Perception-Based Interactive Sound Synthesis of Morphing Solids’ Interactions
Authors: Pruvost L., Scherrer B., Aramaki M., Ystad S., Kronland-Martinet R.
Publication Date: December 2015
Journal: ACM Transactions on Graphics (TOG) - Proceedings of ACM SIGGRAPH Asia 2015 (ACM Transactions on Graphics (TOG) - Proceedings of ACM SIGGRAPH Asia 2015 Volume 34 Issue 6, November 2015)
Tags: Environmental Sounds, Solid Sounds, Sonification, Sound Control, Sound Design
This brief introduces a novel framework for the interactive and realtime synthesis of solids’ interaction sounds driven by a game engine. The sound synthesizer used in this work relies on an action-object paradigm, itself based on the notion of perceptual invariants. An intuitive control strategy, based on those invariants and inspired by physics, was developed. The action and the object can be controlled independently, simultaneously, and continuously. This allows the synthesis of sounds for solids’ interactions whose nature evolves continuously over time (e.g. from rolling to slipping) and/or where the objects’ properties (shape, size and material) vary continuously in time.
This brief introduces a novel framework for the interactive and realtime synthesis of solids’ interaction sounds driven by a game engine. This work situates itself within the growing research on procedural audio generation, which aims at replacing the use of prerecorded audio samples. The sound synthesizer at the core of this work is based on an action-object paradigm whereby sounds are described as the result of an action on an object [Gaver 1993]. This paradigm assumes the existence of auditory invariants, i.e. perceptually relevant signal morphologies that carry information about the action and/or the object involved in sound production. In this context, an intuitive control of sound synthesis was developed [Aramaki et al. 2011; Conan et al. 2014]. This control allows for continuous navigation in two different spaces defining action’s and object’s properties. It is inspired by physics, however it is not intended to be very accurate in that regard. Indeed, the actual goal is perceptual relevance.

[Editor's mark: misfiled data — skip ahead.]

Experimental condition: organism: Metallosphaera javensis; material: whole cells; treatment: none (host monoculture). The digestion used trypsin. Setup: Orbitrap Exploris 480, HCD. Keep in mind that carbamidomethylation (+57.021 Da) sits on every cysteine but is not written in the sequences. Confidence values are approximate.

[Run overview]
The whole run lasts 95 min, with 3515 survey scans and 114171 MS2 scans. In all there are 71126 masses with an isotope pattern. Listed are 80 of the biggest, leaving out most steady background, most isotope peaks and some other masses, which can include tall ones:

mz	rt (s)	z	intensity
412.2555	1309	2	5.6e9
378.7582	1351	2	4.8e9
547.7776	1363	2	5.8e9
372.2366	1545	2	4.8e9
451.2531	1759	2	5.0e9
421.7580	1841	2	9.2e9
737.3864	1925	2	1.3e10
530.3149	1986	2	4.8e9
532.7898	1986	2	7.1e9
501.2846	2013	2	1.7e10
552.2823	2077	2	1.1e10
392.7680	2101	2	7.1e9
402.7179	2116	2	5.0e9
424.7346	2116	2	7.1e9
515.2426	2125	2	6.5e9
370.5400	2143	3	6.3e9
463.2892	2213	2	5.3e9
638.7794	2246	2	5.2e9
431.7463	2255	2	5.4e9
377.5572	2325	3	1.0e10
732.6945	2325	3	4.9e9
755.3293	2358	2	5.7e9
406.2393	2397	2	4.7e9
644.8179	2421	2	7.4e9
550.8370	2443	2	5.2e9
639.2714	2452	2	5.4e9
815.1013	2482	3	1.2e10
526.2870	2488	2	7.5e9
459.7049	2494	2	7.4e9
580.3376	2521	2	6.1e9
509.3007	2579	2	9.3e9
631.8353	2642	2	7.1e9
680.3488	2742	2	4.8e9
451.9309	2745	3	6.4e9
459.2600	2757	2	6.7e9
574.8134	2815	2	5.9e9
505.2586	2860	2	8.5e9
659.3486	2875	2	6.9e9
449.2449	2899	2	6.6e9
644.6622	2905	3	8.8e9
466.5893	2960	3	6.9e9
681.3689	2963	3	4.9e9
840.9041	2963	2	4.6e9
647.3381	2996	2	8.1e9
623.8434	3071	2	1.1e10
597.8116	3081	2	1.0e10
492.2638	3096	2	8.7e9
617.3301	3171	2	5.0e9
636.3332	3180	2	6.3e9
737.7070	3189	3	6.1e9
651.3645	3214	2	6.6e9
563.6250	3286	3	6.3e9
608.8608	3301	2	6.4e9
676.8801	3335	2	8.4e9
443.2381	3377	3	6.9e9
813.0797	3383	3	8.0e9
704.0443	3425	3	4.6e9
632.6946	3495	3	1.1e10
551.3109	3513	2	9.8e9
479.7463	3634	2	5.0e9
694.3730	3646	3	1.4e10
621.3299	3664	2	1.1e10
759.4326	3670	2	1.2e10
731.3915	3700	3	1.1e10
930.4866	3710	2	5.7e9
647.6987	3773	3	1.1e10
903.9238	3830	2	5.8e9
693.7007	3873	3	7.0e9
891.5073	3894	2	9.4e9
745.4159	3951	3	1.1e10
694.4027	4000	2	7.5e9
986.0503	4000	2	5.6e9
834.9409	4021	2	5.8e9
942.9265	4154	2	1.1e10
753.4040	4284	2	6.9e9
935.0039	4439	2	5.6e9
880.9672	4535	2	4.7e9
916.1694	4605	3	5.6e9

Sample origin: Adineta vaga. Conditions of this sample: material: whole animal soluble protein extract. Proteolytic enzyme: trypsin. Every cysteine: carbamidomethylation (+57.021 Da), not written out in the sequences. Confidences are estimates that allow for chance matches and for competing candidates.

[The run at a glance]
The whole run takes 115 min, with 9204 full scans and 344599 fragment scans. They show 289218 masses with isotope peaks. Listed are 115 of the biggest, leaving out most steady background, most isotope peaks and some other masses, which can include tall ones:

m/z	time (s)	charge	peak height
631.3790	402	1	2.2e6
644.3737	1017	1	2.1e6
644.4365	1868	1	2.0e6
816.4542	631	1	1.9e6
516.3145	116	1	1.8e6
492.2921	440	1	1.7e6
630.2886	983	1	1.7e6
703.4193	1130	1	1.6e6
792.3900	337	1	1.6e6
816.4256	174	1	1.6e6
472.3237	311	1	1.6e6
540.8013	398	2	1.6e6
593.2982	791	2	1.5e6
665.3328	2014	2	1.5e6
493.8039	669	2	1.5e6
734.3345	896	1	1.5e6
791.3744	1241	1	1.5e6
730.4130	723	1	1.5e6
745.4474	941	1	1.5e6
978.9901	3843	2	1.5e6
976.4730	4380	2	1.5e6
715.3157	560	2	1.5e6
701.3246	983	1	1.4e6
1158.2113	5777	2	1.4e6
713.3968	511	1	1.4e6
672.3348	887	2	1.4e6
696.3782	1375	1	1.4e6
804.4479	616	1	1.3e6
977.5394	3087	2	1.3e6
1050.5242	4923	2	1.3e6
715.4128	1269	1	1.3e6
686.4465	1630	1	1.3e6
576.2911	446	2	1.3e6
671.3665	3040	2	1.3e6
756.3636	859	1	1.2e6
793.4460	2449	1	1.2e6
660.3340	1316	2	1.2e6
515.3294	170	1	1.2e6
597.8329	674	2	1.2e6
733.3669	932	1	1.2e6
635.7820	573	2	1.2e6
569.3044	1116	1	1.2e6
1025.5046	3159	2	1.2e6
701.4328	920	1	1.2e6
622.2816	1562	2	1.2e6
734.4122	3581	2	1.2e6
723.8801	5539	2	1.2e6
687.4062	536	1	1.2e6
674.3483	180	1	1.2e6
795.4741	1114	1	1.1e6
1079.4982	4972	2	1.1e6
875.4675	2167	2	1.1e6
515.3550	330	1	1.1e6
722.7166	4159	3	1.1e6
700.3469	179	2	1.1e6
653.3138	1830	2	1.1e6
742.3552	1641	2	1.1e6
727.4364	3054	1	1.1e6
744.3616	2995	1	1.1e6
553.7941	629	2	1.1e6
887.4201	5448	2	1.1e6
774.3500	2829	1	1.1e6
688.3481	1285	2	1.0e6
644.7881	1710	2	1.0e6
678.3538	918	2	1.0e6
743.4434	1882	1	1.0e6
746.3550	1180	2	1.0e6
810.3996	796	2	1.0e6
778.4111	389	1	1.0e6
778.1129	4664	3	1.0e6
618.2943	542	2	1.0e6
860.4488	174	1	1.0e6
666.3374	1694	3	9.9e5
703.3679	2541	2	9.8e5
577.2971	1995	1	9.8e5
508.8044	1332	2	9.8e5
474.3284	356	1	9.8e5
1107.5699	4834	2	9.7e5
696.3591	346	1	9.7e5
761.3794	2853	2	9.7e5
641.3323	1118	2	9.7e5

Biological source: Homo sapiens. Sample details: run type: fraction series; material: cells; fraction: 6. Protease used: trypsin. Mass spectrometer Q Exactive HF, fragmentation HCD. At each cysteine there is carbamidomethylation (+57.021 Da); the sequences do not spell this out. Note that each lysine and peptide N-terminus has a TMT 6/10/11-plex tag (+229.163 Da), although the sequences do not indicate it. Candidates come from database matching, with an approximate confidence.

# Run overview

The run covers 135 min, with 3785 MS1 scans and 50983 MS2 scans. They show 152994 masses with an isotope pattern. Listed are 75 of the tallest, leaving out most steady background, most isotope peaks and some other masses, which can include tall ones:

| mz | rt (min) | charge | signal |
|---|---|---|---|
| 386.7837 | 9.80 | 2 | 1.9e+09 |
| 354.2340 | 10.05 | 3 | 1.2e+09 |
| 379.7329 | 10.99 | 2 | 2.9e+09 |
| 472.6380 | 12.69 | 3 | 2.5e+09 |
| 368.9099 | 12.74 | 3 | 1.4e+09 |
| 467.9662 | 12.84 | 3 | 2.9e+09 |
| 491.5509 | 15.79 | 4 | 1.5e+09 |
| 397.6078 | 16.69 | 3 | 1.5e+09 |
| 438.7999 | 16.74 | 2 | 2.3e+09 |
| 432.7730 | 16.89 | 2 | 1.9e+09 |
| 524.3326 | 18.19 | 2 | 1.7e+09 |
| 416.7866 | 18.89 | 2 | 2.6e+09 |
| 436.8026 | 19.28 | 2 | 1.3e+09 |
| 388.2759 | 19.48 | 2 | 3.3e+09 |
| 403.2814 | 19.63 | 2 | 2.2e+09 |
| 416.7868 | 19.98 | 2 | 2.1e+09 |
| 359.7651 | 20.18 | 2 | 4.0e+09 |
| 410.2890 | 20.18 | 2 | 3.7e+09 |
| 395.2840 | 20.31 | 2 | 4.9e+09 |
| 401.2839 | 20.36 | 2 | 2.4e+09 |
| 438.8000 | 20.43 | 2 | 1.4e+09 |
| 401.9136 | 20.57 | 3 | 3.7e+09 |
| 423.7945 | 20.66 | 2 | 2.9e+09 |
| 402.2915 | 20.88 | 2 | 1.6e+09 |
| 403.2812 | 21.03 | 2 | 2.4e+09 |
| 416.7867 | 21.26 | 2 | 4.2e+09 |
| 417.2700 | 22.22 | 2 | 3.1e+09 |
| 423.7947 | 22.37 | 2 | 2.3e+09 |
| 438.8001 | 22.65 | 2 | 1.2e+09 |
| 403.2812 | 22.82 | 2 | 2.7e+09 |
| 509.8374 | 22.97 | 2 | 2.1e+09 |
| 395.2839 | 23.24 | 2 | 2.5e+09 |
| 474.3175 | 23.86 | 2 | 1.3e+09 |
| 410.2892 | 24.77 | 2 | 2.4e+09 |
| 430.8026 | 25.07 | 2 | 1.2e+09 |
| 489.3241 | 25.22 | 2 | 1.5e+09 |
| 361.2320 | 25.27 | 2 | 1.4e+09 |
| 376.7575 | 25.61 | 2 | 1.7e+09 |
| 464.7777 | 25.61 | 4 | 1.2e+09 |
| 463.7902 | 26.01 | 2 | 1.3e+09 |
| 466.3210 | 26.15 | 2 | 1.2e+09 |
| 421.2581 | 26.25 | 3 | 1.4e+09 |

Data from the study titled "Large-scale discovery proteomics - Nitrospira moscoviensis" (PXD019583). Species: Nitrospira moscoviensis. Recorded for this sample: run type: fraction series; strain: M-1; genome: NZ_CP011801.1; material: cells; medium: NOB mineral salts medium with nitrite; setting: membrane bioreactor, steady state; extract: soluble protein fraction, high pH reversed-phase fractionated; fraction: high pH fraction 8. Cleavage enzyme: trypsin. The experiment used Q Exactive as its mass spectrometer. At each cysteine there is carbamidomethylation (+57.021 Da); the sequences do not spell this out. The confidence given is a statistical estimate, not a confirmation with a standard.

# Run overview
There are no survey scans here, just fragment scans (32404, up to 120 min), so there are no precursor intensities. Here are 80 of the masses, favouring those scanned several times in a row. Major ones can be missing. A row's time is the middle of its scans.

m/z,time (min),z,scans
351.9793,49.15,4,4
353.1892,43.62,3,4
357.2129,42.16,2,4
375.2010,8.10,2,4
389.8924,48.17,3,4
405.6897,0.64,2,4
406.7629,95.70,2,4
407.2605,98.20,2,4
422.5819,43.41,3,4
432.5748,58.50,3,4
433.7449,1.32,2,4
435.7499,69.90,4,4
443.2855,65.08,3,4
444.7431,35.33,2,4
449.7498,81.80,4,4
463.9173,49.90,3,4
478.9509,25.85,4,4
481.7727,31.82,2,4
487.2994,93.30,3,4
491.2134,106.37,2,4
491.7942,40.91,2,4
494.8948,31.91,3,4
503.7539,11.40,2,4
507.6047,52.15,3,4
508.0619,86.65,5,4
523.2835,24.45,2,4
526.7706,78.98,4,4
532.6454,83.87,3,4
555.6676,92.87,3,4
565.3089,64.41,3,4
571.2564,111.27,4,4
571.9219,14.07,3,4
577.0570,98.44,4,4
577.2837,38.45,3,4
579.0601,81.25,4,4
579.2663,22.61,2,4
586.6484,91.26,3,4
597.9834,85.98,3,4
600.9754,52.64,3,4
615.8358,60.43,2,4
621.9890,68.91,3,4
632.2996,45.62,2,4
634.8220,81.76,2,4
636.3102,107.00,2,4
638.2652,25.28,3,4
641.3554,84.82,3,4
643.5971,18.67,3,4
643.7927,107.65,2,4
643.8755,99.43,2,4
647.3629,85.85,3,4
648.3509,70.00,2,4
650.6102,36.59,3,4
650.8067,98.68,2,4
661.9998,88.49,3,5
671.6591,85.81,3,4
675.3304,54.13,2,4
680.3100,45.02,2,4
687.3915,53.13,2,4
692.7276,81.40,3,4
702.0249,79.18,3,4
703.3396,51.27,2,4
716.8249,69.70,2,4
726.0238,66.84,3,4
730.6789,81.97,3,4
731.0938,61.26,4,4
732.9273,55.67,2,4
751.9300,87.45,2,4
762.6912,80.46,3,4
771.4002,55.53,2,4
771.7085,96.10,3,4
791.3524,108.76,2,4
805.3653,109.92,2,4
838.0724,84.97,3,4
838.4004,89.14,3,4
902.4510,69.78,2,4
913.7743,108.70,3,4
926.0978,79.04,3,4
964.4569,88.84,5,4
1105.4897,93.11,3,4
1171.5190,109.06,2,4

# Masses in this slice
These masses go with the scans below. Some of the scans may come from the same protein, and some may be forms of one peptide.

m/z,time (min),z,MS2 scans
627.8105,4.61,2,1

It is both the interactive nature of the framework – the sound synthesizer runs in real-time – and its ability to smoothly morph between different actions and objects that differentiates this work from previous work on the control of modal synthesis by game engine collision events [Van Den Doel et al. 2001; Zhimin et al. 2010] or on the very accurate modeling of non-linear sound production of virtual objects [Chadwick et al. 2009]. Compared to [Verron et al. 2013], the new framework includes recent developments in the modeling of linear interactions [Conan et al. 2014] and non-linear coupling [Thoret et al. 2013]. In addition, the synthesizer’s control has been overhauled. In particular, a new control space defining the object’s properties has been introduced.
We present a novel framework for the interactive and real-time synthesis of solids’ interaction sounds driven by a game engine. The models and the sound synthesis engines associated to different interactions were developed in previous studies. The control of the synthesizer was adapted to enable its connection to a game engine.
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